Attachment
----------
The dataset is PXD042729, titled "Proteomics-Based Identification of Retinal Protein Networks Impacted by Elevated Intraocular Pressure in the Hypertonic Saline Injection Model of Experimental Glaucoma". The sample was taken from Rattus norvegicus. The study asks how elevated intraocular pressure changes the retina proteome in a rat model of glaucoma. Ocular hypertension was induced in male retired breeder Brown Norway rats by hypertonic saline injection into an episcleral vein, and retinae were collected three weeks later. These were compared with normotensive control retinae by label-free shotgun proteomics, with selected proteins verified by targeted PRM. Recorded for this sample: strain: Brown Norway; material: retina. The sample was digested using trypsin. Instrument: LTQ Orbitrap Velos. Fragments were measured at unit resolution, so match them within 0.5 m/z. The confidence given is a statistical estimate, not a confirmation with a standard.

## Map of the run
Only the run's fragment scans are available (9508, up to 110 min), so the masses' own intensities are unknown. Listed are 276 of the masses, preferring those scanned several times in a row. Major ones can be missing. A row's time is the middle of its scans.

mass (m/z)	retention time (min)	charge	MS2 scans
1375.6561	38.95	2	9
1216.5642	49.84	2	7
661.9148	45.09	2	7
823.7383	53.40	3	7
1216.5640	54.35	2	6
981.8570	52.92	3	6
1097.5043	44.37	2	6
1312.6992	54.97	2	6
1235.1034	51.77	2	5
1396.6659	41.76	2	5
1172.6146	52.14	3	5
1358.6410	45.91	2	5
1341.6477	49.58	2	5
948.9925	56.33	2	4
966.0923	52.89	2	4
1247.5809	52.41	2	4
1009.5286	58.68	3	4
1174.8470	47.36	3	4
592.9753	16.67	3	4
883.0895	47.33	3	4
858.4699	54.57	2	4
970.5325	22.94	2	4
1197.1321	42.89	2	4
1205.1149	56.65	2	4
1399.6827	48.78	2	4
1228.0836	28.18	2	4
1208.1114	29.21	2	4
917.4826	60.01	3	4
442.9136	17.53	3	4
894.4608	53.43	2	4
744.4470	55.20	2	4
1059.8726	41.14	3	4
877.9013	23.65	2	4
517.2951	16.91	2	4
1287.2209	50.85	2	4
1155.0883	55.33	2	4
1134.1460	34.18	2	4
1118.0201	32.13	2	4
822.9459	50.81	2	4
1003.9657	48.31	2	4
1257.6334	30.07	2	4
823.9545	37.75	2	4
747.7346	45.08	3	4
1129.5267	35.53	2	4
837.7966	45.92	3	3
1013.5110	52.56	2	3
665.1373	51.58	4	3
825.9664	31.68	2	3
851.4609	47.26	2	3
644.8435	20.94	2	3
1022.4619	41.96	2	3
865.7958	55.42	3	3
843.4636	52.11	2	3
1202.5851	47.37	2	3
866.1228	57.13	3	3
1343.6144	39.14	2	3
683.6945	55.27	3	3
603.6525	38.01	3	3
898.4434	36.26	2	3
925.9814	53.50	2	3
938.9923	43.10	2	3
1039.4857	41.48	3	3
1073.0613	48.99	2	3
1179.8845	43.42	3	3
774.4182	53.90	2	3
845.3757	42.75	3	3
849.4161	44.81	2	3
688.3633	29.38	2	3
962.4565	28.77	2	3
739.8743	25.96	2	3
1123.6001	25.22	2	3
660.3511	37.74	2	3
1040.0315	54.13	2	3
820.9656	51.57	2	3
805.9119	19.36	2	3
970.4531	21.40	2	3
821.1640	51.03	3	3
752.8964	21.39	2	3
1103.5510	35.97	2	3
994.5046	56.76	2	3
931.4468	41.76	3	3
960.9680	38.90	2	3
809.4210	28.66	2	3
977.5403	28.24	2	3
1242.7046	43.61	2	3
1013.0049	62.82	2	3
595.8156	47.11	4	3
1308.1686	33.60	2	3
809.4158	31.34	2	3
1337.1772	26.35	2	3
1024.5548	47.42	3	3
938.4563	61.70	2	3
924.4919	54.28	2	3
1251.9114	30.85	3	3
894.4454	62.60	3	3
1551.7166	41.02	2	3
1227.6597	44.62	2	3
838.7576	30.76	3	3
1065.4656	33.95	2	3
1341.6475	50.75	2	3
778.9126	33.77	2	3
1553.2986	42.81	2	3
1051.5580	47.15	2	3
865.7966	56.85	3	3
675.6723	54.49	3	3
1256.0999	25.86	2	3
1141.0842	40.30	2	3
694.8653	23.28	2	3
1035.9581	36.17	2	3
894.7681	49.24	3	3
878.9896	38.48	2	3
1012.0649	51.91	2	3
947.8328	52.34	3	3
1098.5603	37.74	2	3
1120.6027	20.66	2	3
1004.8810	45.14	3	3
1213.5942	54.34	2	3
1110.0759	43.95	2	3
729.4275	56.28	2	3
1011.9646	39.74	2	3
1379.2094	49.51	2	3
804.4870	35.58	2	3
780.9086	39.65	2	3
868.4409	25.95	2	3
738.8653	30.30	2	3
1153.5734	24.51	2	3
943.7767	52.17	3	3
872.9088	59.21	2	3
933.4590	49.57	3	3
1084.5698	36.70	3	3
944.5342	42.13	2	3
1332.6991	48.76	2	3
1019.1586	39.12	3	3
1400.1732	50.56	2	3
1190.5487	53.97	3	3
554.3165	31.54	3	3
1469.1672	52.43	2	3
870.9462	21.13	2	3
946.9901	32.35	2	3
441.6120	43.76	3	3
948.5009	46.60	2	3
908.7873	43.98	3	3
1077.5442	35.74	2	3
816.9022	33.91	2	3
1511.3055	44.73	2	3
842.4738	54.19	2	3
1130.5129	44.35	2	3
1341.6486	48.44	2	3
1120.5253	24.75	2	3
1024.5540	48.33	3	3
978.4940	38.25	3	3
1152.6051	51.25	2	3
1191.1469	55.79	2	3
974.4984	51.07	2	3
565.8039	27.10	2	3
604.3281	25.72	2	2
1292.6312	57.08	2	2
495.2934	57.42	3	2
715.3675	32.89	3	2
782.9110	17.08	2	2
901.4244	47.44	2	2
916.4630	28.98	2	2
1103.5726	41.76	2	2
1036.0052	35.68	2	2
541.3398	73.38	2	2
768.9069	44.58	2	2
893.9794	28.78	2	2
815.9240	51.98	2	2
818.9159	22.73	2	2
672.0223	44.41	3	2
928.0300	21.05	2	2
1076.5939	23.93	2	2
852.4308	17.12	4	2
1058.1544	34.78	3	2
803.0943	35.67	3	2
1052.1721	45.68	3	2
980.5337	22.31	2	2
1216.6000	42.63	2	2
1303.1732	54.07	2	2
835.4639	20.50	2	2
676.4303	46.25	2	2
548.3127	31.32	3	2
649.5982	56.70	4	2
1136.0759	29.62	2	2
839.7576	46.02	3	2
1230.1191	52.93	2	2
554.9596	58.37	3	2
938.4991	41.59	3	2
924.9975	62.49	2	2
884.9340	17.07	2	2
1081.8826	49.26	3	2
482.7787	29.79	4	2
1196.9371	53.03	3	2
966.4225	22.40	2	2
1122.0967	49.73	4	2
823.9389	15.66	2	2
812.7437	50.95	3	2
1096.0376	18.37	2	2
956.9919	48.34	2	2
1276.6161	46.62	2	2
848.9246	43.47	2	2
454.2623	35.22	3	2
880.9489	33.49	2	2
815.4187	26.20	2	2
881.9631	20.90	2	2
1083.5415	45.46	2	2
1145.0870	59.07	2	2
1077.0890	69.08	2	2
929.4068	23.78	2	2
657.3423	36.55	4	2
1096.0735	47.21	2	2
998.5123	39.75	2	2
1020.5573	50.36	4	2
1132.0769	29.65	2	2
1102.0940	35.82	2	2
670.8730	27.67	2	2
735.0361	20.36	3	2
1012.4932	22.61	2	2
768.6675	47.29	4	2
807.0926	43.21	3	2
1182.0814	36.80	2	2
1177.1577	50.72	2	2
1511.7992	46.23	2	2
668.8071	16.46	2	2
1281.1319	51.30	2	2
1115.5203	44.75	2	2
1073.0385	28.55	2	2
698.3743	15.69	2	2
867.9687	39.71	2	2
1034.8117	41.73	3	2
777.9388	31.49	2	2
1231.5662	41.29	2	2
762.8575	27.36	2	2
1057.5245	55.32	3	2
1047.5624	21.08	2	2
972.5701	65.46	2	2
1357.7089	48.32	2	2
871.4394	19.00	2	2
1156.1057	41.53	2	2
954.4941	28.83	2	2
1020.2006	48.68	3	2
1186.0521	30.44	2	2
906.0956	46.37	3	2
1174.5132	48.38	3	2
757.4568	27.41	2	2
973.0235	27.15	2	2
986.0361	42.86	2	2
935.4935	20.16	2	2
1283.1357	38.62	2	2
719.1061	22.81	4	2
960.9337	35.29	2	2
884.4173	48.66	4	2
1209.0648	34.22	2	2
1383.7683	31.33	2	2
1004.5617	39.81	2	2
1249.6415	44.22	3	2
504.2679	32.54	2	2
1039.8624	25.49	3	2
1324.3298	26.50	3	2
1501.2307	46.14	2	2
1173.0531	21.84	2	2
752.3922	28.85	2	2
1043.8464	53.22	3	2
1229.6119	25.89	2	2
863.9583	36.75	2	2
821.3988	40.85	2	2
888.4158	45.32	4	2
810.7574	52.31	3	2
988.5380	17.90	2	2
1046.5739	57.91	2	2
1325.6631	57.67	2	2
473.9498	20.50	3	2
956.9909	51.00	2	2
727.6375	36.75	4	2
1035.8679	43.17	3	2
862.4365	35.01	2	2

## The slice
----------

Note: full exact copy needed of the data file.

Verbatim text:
The dataset is PXD042729, titled "Proteomics-Based Identification of Retinal Protein Networks Impacted by Elevated Intraocular Pressure in the Hypertonic Saline Injection Model of Experimental Glaucoma". The sample was taken from Rattus norvegicus. The study asks how elevated intraocular pressure changes the retina proteome in a rat model of glaucoma. Ocular hypertension was induced in male retired breeder Brown Norway rats by hypertonic saline injection into an episcleral vein, and retinae were collected three weeks later. These were compared with normotensive control retinae by label-free shotgun proteomics, with selected proteins verified by targeted PRM. Recorded for this sample: strain: Brown Norway; material: retina. The sample was digested using trypsin. Instrument: LTQ Orbitrap Velos. Fragments were measured at unit resolution, so match them within 0.5 m/z. The confidence given is a statistical estimate, not a confirmation with a standard.

## Map of the run
Only the run's fragment scans are available (9508, up to 110 min), so the masses' own intensities are unknown. Listed are 276 of the masses, preferring those scanned several times in a row. Major ones can be missing. A row's time is the middle of its scans.

mass (m/z)	retention time (min)	charge	MS2 scans
1375.6561	38.95	2	9
1216.5642	49.84	2	7
661.9148	45.09	2	7
823.7383	53.40	3	7
1216.5640	54.35	2	6
981.8570	52.92	3	6
1097.5043	44.37	2	6
1312.6992	54.97	2	6
1235.1034	51.77	2	5
1396.6659	41.76	2	5
1172.6146	52.14	3	5
1358.6410	45.91	2	5
1341.6477	49.58	2	5
948.9925	56.33	2	4
966.0923	52.89	2	4
1247.5809	52.41	2	4
1009.5286	58.68	3	4
1174.8470	47.36	3	4
592.9753	16.67	3	4
883.0895	47.33	3	4
858.4699	54.57	2	4
970.5325	22.94	2	4
1197.1321	42.89	2	4
1205.1149	56.65	2	4
1399.6827	48.78	2	4
1228.0836	28.18	2	4
1208.1114	29.21	2	4
917.4826	60.01	3	4
442.9136	17.53	3	4
894.4608	53.43	2	4
744.4470	55.20	2	4
1059.8726	41.14	3	4
877.9013	23.65	2	4
517.2951	16.91	2	4
1287.2209	50.85	2	4
1155.0883	55.33	2	4
1134.1460	34.18	2	4
1118.0201	32.13	2	4
822.9459	50.81	2	4
1003.9657	48.31	2	4
1257.6334	30.07	2	4
823.9545	37.75	2	4
747.7346	45.08	3	4
1129.5267	35.53	2	4
837.7966	45.92	3	3
1013.5110	52.56	2	3
665.1373	51.58	4	3
825.9664	31.68	2	3
851.4609	47.26	2	3
644.8435	20.94	2	3
1022.4619	41.96	2	3
865.7958	55.42	3	3
843.4636	52.11	2	3
1202.5851	47.37	2	3
866.1228	57.13	3	3
1343.6144	39.14	2	3
683.6945	55.27	3	3
603.6525	38.01	3	3
898.4434	36.26	2	3
925.9814	53.50	2	3
938.9923	43.10	2	3
1039.4857	41.48	3	3
1073.0613	48.99	2	3
1179.8845	43.42	3	3
774.4182	53.90	2	3
845.3757	42.75	3	3
849.4161	44.81	2	3
688.3633	29.38	2	3
962.4565	28.77	2	3
739.8743	25.96	2	3
1123.6001	25.22	2	3
660.3511	37.74	2	3
1040.0315	54.13	2	3
820.9656	51.57	2	3
805.9119	19.36	2	3
970.4531	21.40	2	3
821.1640	51.03	3	3
752.8964	21.39	2	3
1103.5510	35.97	2	3
994.5046	56.76	2	3
931.4468	41.76	3	3
960.9680	38.90	2	3
809.4210	28.66	2	3
977.5403	28.24	2	3
1242.7046	43.61	2	3
1013.0049	62.82	2	3
595.8156	47.11	4	3
1308.1686	33.60	2	3
809.4158	31.34	2	3
1337.1772	26.35	2	3
1024.5548	47.42	3	3
938.4563	61.70	2	3
924.4919	54.28	2	3
1251.9114	30.85	3	3
894.4454	62.60	3	3
1551.7166	41.02	2	3
1227.6597	44.62	2	3
838.7576	30.76	3	3
1065.4656	33.95	2	3
1341.6475	50.75	2	3
778.9126	33.77	2	3
1553.2986	42.81	2	3
1051.5580	47.15	2	3
865.7966	56.85	3	3
675.6723	54.49	3	3
1256.0999	25.86	2	3
1141.0842	40.30	2	3
694.8653	23.28	2	3
1035.9581	36.17	2	3
894.7681	49.24	3	3
878.9896	38.48	2	3
1012.0649	51.91	2	3
947.8328	52.34	3	3
1098.5603	37.74	2	3
1120.6027	20.66	2	3
1004.8810	45.14	3	3
1213.5942	54.34	2	3
1110.0759	43.95	2	3
729.4275	56.28	2	3
1011.9646	39.74	2	3
1379.2094	49.51	2	3
804.4870	35.58	2	3
780.9086	39.65	2	3
868.4409	25.95	2	3
738.8653	30.30	2	3
1153.5734	24.51	2	3
943.7767	52.17	3	3
872.9088	59.21	2	3
933.4590	49.57	3	3
1084.5698	36.70	3	3
944.5342	42.13	2	3
1332.6991	48.76	2	3
1019.1586	39.12	3	3
1400.1732	50.56	2	3
1190.5487	53.97	3	3
554.3165	31.54	3	3
1469.1672	52.43	2	3
870.9462	21.13	2	3
946.9901	32.35	2	3
441.6120	43.76	3	3
948.5009	46.60	2	3
908.7873	43.98	3	3
1077.5442	35.74	2	3
816.9022	33.91	2	3
1511.3055	44.73	2	3
842.4738	54.19	2	3
1130.5129	44.35	2	3
1341.6486	48.44	2	3
1120.5253	24.75	2	3
1024.5540	48.33	3	3
978.4940	38.25	3	3
1152.6051	51.25	2	3
1191.1469	55.79	2	3
974.4984	51.07	2	3
565.8039	27.10	2	3
604.3281	25.72	2	2
1292.6312	57.08	2	2
495.2934	57.42	3	2
715.3675	32.89	3	2
782.9110	17.08	2	2
901.4244	47.44	2	2
916.4630	28.98	2	2
1103.5726	41.76	2	2
1036.0052	35.68	2	2
541.3398	73.38	2	2
768.9069	44.58	2	2
893.9794	28.78	2	2
815.9240	51.98	2	2
818.9159	22.73	2	2
672.0223	44.41	3	2
928.0300	21.05	2	2
1076.5939	23.93	2	2
852.4308	17.12	4	2
1058.1544	34.78	3	2
803.0943	35.67	3	2
1052.1721	45.68	3	2
980.5337	22.31	2	2
1216.6000	42.63	2	2
1303.1732	54.07	2	2
835.4639	20.50	2	2
676.4303	46.25	2	2
548.3127	31.32	3	2
649.5982	56.70	4	2
1136.0759	29.62	2	2
839.7576	46.02	3	2
1230.1191	52.93	2	2
554.9596	58.37	3	2
938.4991	41.59	3	2
924.9975	62.49	2	2
884.9340	17.07	2	2
1081.8826	49.26	3	2
482.7787	29.79	4	2
1196.9371	53.03	3	2
966.4225	22.40	2	2
1122.0967	49.73	4	2
823.9389	15.66	2	2
812.7437	50.95	3	2
1096.0376	18.37	2	2
956.9919	48.34	2	2
1276.6161	46.62	2	2
848.9246	43.47	2	2
454.2623	35.22	3	2
880.9489	33.49	2	2
815.4187	26.20	2	2
881.9631	20.90	2	2
1083.5415	45.46	2	2
1145.0870	59.07	2	2
1077.0890	69.08	2	2
929.4068	23.78	2	2
657.3423	36.55	4	2
1096.0735	47.21	2	2
998.5123	39.75	2	2
1020.5573	50.36	4	2
1132.0769	29.65	2	2
1102.0940	35.82	2	2
670.8730	27.67	2	2
735.0361	20.36	3	2
1012.4932	22.61	2	2
768.6675	47.29	4	2
807.0926	43.21	3	2
1182.0814	36.80	2	2
1177.1577	50.72	2	2
1511.7992	46.23	2	2
668.8071	16.46	2	2
1281.1319	51.30	2	2
1115.5203	44.75	2	2
1073.0385	28.55	2	2
698.3743	15.69	2	2
867.9687	39.71	2	2
1034.8117	41.73	3	2
777.9388	31.49	2	2
1231.5662	41.29	2	2
762.8575	27.36	2	2
1057.5245	55.32	3	2
1047.5624	21.08	2	2
972.5701	65.46	2	2
1357.7089	48.32	2	2
871.4394	19.00	2	2
1156.1057	41.53	2	2
954.4941	28.83	2	2
1020.2006	48.68	3	2
1186.0521	30.44	2	2
906.0956	46.37	3	2
1174.5132	48.38	3	2
757.4568	27.41	2	2
973.0235	27.15	2	2
986.0361	42.86	2	2
935.4935	20.16	2	2
1283.1357	38.62	2	2
719.1061	22.81	4	2
960.9337	35.29	2	2
884.4173	48.66	4	2
1209.0648	34.22	2	2
1383.7683	31.33	2	2
1004.5617	39.81	2	2
1249.6415	44.22	3	2
504.2679	32.54	2	2
1039.8624	25.49	3	2
1324.3298	26.50	3	2
1501.2307	46.14	2	2
1173.0531	21.84	2	2
752.3922	28.85	2	2
1043.8464	53.22	3	2
1229.6119	25.89	2	2
863.9583	36.75	2	2
821.3988	40.85	2	2
888.4158	45.32	4	2
810.7574	52.31	3	2
988.5380	17.90	2	2
1046.5739	57.91	2	2
1325.6631	57.67	2	2
473.9498	20.50	3	2
956.9909	51.00	2	2
727.6375	36.75	4	2
1035.8679	43.17	3	2
862.4365	35.01	2	2

## The slice